In this thoughtful article in American Educator, University of Virginia psychologist Daniel Willingham presents a theory on why it's so difficult to get all students engaged and happy in the classroom: people enjoy challenging mental work only if they experience success, and orchestrating successful learning experiences for diverse groups of students is really difficult.
            "Your brain serves many purposes," says Willingham, "and thinking is not the one it does best." This is because most of the real estate in the brain is devoted to the more complex tasks of seeing, hearing, smelling, feeling, tasting, and moving. Willingham illustrates this by posing the following problem:

"You are in an empty room and are given a candle, some matches, and a box of tacks. The challenge: how can you get the lighted candle about five feet off the ground without holding it? You've already tried melting some of the wax and sticking the candle to the wall and that didn't work."


            Given twenty minutes, most people cannot solve this problem. But once they hear the answer, they realize that it's not particularly tricky: dump the tacks out of the box, tack the box to the wall five feet off the ground, and use it as a platform for the candle.
            This problem demonstrates three things about thinking through an unfamiliar problem, says Willingham. First, thinking is slow (as contrasted with our instant visual "take" on a new room we've entered). Second, thinking is effortful; it takes concentration and a lack of distractions. Third, thinking is uncertain; trying to solve the candle problem, our brains go up a number of blind alleys and might not even get us close to the solution.
            If we're so bad at thinking through problems, asks Willingham, how do people hold down a job or manage their money? How do teachers make the hundreds of decisions they have to make every day? The answer is that we rely on memory. "Most of the problems you face are ones you've solved before," he says, "so you just do what you've done in the past." This is why the candle problem would be a cinch once you've heard the solution. "Most people think that they have a terrible memory, and it's true that your memory is not as reliable as your visual or movement systems," says Willingham, "but your memory system is much more reliable than your thinking system, and provides answers quickly and with little effort." All of us have myriad procedural memories - how to drive, for example, or how to solve a standard dispute between two students on the playground - which we use every day without having to "think" at all.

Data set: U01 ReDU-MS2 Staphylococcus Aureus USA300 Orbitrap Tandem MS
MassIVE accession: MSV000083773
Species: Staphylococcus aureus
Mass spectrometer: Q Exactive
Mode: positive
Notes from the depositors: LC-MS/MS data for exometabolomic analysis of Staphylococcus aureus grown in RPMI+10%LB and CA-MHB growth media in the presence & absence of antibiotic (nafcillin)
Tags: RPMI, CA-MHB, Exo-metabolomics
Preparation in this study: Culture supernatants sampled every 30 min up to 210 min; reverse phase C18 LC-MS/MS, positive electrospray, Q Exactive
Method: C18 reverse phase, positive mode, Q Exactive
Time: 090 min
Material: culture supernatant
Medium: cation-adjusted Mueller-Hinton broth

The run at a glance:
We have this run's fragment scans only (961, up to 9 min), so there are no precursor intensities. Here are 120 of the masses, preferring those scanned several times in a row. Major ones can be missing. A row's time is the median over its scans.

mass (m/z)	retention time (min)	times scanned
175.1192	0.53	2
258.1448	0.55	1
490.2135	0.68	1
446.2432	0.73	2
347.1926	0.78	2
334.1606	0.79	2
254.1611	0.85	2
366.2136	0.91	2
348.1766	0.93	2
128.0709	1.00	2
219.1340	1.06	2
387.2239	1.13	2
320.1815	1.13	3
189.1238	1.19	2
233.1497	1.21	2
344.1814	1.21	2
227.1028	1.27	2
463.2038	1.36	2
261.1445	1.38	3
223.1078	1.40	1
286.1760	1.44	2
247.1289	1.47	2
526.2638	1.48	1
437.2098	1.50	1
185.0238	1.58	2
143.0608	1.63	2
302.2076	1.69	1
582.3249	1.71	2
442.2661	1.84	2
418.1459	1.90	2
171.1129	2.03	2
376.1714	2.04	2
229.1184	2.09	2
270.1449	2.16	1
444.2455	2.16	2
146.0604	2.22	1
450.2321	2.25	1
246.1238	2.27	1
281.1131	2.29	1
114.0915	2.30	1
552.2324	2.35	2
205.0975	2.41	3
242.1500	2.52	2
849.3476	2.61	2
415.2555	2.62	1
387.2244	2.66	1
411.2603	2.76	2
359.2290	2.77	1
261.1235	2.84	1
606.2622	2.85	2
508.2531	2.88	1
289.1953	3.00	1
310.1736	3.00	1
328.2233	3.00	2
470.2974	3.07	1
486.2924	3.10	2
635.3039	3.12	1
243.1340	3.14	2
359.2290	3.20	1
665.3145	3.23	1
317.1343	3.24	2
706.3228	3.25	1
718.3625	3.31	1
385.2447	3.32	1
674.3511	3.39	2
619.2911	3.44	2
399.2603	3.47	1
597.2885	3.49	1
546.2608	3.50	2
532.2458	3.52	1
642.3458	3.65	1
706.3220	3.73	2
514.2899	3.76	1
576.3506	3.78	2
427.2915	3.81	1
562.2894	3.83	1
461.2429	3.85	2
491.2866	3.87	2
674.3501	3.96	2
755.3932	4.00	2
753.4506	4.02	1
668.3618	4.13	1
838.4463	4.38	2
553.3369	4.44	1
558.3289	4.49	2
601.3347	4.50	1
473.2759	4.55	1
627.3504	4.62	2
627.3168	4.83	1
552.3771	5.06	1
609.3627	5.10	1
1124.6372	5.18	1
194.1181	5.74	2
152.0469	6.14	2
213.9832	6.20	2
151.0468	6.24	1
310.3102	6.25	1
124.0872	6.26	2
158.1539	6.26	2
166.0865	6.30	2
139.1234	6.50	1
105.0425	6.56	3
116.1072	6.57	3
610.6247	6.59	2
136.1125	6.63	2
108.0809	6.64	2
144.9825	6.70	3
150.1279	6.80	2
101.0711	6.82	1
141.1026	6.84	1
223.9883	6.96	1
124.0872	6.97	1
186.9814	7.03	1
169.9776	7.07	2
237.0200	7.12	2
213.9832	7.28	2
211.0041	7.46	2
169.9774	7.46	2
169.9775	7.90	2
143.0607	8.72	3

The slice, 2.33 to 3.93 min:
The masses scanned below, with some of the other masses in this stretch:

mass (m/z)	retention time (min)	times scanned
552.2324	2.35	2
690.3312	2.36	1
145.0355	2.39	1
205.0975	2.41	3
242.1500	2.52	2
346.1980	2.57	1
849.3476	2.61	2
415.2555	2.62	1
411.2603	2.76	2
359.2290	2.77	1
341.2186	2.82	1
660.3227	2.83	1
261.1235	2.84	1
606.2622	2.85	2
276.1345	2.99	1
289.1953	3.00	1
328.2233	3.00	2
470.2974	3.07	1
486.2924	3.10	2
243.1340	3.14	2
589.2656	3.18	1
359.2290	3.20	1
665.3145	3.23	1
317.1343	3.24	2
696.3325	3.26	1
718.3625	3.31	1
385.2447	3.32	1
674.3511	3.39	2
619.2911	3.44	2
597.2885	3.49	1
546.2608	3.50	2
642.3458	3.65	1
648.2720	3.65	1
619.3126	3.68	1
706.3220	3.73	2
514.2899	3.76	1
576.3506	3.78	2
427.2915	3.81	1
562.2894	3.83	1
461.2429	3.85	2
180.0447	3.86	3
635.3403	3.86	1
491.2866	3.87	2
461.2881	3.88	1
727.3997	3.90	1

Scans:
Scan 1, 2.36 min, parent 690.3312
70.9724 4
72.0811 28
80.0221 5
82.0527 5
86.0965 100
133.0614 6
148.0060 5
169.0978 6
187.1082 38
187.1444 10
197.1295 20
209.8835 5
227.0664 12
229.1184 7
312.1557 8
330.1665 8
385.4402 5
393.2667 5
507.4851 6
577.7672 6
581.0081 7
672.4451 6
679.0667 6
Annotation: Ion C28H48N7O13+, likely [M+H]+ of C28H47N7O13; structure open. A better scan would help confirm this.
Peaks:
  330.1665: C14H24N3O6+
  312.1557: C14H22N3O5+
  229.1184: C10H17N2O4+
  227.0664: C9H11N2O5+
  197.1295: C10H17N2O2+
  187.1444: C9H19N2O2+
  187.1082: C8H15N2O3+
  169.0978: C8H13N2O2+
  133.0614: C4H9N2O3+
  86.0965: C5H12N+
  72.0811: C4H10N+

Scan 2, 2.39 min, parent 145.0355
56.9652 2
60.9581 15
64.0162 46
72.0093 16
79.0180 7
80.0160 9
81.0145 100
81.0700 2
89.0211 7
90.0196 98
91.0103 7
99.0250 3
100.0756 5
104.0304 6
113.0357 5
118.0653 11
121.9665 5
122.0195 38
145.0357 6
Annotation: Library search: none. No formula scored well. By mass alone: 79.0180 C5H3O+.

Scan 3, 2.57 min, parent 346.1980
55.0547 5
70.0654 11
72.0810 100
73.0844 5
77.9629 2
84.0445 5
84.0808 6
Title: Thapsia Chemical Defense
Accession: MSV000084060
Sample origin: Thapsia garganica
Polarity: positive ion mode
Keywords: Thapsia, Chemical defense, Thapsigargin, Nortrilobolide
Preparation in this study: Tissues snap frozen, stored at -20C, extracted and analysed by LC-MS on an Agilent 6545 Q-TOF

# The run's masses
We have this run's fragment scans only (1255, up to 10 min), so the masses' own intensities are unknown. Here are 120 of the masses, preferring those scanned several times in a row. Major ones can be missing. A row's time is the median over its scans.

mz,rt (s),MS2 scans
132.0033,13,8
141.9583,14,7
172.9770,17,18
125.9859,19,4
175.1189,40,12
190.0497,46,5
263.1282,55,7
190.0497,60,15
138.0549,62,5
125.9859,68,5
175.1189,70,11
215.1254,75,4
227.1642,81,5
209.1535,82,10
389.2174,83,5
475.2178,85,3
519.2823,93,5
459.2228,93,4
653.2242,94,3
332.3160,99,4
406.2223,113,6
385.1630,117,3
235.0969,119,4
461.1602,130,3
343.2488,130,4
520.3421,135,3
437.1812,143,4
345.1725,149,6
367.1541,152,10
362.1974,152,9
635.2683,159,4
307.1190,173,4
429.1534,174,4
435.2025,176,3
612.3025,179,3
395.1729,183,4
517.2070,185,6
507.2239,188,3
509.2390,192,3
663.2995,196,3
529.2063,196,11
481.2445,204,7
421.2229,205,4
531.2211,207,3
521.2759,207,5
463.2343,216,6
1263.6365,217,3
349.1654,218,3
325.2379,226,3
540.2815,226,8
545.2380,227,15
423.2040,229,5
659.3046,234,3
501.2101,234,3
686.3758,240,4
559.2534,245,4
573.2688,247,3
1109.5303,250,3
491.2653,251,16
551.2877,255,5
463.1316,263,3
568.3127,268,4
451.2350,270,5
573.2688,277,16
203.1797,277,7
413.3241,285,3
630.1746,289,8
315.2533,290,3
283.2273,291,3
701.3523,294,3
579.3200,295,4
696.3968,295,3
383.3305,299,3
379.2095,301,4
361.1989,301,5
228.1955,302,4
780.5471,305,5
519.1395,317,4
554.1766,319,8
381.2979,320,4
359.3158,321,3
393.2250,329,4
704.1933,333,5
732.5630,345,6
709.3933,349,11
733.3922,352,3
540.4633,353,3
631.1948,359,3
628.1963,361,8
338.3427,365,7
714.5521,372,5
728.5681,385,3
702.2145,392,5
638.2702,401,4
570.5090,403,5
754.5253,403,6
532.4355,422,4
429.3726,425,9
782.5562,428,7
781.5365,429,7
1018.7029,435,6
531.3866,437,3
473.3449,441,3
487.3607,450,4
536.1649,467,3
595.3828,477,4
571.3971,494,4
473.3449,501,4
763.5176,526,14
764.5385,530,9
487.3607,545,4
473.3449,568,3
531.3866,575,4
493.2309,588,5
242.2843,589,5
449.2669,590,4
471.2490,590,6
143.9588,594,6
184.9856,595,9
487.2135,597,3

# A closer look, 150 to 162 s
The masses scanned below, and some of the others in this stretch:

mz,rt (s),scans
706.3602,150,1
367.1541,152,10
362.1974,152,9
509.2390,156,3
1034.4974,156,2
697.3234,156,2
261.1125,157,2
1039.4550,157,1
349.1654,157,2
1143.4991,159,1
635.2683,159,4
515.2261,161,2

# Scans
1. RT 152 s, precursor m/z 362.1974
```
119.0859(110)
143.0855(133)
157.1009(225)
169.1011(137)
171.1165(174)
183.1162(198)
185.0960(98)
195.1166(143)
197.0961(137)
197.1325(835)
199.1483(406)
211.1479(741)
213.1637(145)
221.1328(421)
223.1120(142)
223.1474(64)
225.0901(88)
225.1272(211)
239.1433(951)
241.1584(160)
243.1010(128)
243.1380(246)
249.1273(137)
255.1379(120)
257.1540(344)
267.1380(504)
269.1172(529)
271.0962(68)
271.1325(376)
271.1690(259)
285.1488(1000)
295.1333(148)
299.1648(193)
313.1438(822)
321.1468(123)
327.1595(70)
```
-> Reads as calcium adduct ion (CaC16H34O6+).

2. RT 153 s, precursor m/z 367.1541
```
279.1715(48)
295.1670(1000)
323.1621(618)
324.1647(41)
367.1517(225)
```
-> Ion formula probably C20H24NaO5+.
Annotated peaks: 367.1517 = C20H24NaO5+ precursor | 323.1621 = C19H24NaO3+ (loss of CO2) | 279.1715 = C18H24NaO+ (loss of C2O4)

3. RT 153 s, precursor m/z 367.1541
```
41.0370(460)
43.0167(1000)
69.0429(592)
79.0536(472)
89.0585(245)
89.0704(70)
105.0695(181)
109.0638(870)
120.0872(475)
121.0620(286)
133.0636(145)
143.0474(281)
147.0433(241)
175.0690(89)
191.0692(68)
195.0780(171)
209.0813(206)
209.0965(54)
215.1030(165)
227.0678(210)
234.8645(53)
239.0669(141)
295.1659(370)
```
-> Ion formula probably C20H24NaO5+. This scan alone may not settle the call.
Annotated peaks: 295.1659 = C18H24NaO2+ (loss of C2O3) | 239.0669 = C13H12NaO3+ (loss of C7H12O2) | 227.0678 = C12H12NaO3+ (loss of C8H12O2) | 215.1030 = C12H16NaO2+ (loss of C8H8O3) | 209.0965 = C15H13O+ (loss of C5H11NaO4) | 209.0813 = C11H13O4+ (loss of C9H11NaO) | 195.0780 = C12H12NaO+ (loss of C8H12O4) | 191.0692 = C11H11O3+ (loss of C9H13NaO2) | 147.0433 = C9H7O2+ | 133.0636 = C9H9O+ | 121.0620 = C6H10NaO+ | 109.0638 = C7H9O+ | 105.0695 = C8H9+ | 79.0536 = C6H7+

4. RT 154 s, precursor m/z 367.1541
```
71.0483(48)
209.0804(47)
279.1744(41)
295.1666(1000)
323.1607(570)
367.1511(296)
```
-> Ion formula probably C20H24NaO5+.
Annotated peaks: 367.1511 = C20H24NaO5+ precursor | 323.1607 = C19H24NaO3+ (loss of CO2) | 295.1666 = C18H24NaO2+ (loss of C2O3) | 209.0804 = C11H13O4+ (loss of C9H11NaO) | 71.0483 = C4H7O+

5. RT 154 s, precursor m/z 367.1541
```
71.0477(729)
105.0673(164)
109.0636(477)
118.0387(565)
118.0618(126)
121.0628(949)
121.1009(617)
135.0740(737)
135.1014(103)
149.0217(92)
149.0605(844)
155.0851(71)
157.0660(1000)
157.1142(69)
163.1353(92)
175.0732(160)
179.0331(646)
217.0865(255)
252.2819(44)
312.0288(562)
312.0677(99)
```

But what about real thinking - solving challenging, novel problems? Willingham says it can be intensely rewarding and pleasurable (brain scans confirm this) and people are drawn to this kind of thinking, but the conditions have to be just right. The pleasure and satisfaction come from successfully solving a thinking problem. "Working on a problem with no sense that you're making progress is not pleasurable," he says. "In fact, it's frustrating. And there's no great pleasure in simply knowing the answer either." If you didn't solve the candle problem yourself, there was little satisfaction in being told the answer, just as there's less satisfaction in having a joke explained to you than if you "got it" yourself. There's also minimal satisfaction in solving a problem (or getting a joke) that's too easy.
            So the key is hitting the "sweet spot" - not too easy and not too hard. "Working on problems that are at the right level of difficulty is rewarding," says Willingham, "but working on problems that are too easy or too difficult is unpleasant... If the student routinely gets work that is a bit too difficult, it's little wonder that he doesn't care much for school."
Willingham devotes the rest of the article to a number of suggestions on how to make thinking easier - thereby helping students have more success and enjoyment in school.

Orchestrate four key factors.
He suggests that successful problem-solving depends on four things:
*  Sufficient information from the teacher or other sources;
*  Helpful information in the student's long-term memory; facts really matter to thinking;
*  Helpful procedural memories learned previously;
*  Sufficient space in the student's working memory to process the problem in real time.